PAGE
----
Background: The aim of the study was to assess the nutritional status of cancer patients attending the medical oncology outpatient setting for the first time.
Methods: One-hundred and forty-one patients (87 males, 54 females) were assessed by a dietitian, using the nutrition assessment tool, the Patient-Generated Subjective Global Assessment (PG-SGA). Tumor types included colorectal, head and neck, lung, pancreatic, gastric or esophageal cancer. No patient had previously received chemotherapy.
Results: Forty-eight (34%) patients were well nourished (PG-SGA rating A), 79 (56%) patients were at risk of malnutrition (B), and 14 (10%) patients were malnourished (C). The median PG-SGA score was 7. There were no significant differences in nutritional status between those > 65 years and those ≤ 65 years. The highest PG-SGA scores (indicating a greater nutritional risk) were found in patients with gastric, pancreatic and oesophageal cancers. There were significant differences found between certain cancer groups using the PG-SGA, however, these were not detected using other more commonly used criteria, such as the body mass index (BMI).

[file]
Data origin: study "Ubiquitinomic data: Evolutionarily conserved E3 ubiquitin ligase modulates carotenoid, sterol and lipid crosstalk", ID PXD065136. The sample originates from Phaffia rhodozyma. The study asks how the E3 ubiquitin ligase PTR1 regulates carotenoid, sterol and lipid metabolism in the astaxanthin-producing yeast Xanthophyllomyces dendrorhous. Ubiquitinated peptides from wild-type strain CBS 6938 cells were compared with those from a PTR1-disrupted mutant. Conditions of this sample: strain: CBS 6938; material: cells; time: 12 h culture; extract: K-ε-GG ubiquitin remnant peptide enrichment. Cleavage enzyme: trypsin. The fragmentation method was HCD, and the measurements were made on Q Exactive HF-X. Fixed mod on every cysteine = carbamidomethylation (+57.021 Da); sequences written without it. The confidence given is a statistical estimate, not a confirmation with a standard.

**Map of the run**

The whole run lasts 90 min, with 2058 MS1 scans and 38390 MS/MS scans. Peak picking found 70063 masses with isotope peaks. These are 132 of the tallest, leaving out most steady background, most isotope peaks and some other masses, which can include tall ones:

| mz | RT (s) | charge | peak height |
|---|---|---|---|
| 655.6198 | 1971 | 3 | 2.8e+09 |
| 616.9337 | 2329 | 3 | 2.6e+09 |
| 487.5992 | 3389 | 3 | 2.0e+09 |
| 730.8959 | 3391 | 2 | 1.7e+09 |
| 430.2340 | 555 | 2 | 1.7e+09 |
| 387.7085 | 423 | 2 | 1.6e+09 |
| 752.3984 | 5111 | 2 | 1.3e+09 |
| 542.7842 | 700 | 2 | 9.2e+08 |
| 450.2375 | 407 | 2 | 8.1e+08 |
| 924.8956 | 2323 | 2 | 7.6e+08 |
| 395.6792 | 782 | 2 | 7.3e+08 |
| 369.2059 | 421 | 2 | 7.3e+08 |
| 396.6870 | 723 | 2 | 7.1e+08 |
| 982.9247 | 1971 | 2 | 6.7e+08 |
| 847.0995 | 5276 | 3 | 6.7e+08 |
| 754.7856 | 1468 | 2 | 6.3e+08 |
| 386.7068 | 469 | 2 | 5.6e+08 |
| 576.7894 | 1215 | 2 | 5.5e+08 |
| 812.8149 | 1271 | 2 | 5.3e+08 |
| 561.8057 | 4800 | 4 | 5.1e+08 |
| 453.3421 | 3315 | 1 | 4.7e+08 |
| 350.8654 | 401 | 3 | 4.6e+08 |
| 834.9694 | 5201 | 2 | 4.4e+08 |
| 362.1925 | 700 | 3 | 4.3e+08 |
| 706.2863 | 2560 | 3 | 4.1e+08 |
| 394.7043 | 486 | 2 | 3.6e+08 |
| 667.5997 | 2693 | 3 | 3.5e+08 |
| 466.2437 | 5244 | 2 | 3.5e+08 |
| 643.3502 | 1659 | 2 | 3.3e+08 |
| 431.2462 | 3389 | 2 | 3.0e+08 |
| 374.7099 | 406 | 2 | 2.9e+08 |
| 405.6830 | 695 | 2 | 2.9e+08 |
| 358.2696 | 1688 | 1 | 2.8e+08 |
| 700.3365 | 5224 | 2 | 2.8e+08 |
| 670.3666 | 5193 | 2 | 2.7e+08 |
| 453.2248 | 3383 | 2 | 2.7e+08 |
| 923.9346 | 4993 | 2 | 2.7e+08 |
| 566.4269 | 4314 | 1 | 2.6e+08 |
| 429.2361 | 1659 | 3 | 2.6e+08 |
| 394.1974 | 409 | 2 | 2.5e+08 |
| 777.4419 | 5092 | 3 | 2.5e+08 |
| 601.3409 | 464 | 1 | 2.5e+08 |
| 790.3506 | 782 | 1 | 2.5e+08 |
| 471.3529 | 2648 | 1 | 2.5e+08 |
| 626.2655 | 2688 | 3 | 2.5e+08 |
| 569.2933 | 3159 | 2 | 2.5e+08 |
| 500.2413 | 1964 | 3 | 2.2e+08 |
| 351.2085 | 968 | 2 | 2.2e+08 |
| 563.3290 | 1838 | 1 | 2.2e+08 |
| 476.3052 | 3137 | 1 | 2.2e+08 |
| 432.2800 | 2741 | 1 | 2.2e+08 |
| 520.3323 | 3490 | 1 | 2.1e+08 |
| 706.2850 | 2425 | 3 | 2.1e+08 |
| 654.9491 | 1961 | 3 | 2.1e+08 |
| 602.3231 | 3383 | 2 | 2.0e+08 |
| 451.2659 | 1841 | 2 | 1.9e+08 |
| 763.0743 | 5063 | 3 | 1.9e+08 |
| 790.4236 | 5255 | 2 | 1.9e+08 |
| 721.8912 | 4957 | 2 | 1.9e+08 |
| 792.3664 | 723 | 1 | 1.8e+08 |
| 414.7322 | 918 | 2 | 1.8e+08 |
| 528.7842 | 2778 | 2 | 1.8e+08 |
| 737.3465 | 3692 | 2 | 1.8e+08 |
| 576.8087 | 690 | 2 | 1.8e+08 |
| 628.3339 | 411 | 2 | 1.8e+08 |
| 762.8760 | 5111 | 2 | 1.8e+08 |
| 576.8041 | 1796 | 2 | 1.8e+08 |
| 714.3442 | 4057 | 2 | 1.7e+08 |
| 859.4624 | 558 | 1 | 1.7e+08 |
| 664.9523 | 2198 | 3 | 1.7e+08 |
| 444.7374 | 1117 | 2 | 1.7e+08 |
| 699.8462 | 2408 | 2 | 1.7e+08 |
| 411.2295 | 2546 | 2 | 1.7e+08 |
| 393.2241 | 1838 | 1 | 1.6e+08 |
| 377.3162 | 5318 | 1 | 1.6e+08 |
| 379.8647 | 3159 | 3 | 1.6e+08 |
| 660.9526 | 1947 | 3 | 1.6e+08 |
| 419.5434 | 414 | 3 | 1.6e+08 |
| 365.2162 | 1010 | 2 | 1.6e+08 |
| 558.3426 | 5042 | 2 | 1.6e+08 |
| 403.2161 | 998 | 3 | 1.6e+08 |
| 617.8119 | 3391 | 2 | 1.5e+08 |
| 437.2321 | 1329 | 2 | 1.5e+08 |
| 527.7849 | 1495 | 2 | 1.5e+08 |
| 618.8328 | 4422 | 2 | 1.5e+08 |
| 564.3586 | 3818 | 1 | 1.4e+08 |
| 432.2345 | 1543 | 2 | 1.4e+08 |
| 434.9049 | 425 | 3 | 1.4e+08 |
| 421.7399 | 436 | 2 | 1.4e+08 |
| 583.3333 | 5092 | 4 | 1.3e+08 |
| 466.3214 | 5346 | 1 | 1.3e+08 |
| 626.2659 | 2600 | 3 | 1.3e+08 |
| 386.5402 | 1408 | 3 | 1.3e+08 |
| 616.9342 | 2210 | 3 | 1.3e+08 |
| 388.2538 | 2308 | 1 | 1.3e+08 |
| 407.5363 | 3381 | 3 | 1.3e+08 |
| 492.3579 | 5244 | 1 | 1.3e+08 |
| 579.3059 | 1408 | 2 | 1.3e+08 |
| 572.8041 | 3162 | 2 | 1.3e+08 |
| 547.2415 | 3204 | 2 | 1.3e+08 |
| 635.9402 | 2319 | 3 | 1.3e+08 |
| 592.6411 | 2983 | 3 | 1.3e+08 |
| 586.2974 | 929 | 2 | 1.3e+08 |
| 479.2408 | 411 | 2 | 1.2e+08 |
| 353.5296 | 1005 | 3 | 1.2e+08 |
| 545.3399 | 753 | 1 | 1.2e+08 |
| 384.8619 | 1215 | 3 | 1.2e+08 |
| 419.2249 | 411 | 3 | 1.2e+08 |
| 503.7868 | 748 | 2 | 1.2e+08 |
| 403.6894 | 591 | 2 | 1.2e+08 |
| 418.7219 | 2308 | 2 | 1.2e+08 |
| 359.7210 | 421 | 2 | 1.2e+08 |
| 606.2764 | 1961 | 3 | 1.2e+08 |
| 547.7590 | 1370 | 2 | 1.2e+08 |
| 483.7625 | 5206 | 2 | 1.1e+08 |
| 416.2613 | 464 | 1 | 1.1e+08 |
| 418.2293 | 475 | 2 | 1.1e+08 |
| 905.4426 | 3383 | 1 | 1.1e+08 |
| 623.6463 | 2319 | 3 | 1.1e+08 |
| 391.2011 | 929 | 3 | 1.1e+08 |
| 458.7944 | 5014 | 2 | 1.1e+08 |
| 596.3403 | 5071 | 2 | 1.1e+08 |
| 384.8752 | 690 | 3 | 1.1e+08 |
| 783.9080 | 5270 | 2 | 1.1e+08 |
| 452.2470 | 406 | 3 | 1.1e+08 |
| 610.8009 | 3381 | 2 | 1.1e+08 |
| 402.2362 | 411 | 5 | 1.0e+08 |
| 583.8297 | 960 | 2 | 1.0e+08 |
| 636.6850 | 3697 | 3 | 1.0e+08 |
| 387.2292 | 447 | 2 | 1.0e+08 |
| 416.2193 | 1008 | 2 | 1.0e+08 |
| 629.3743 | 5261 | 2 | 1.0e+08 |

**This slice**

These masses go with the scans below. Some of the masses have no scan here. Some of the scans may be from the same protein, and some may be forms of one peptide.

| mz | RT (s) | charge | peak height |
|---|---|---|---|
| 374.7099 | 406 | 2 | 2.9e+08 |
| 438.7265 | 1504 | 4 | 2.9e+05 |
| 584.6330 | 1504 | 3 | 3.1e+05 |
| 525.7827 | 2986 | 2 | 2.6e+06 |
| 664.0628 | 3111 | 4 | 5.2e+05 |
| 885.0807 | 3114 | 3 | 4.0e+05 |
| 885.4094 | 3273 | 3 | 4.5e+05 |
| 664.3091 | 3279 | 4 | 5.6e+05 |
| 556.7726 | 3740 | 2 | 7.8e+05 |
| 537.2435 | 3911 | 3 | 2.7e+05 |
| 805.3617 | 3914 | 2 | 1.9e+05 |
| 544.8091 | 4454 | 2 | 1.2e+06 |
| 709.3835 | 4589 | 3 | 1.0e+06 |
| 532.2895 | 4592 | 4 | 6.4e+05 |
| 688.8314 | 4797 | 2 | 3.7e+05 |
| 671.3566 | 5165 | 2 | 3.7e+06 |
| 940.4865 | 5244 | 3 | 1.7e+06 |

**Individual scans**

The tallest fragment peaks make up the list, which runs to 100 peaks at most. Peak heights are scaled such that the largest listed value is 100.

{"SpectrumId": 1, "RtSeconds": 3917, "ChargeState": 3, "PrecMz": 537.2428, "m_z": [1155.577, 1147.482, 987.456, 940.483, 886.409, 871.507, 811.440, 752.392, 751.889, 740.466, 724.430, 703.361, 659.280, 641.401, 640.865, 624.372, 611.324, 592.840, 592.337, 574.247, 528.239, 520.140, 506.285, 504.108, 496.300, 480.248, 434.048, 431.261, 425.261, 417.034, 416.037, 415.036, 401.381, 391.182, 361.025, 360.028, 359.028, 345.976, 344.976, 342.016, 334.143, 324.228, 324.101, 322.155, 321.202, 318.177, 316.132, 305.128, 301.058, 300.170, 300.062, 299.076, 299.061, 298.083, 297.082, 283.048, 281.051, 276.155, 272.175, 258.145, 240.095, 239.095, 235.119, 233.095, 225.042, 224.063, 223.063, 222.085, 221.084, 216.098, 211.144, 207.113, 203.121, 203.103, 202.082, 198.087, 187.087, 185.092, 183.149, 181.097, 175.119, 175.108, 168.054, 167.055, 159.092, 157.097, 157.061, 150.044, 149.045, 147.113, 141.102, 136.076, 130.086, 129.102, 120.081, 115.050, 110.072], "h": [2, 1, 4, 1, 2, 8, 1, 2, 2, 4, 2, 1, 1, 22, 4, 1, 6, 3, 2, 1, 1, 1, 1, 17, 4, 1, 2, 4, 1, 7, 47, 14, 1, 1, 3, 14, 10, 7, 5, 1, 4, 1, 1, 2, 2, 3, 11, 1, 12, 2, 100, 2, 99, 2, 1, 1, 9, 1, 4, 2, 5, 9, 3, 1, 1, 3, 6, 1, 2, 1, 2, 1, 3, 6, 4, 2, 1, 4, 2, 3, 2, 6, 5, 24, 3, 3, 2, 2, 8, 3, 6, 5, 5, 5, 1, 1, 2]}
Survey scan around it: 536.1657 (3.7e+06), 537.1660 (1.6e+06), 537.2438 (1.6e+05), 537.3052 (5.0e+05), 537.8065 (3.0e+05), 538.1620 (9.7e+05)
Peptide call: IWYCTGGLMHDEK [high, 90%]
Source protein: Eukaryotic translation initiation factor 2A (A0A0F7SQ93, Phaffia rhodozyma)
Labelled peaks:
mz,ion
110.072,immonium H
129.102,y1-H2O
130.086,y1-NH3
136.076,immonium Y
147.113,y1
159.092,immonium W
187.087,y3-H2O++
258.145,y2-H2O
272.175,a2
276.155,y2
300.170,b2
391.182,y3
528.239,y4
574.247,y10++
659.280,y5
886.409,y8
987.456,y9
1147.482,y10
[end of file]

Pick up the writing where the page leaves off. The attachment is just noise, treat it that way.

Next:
Conclusion: This study confirms that the majority of new patients with cancer presenting to a medical oncologist are at risk of malnutrition or malnourished. It calls for better screening, and adequate nutrition intervention in patients who are about to be considered for systemic treatment.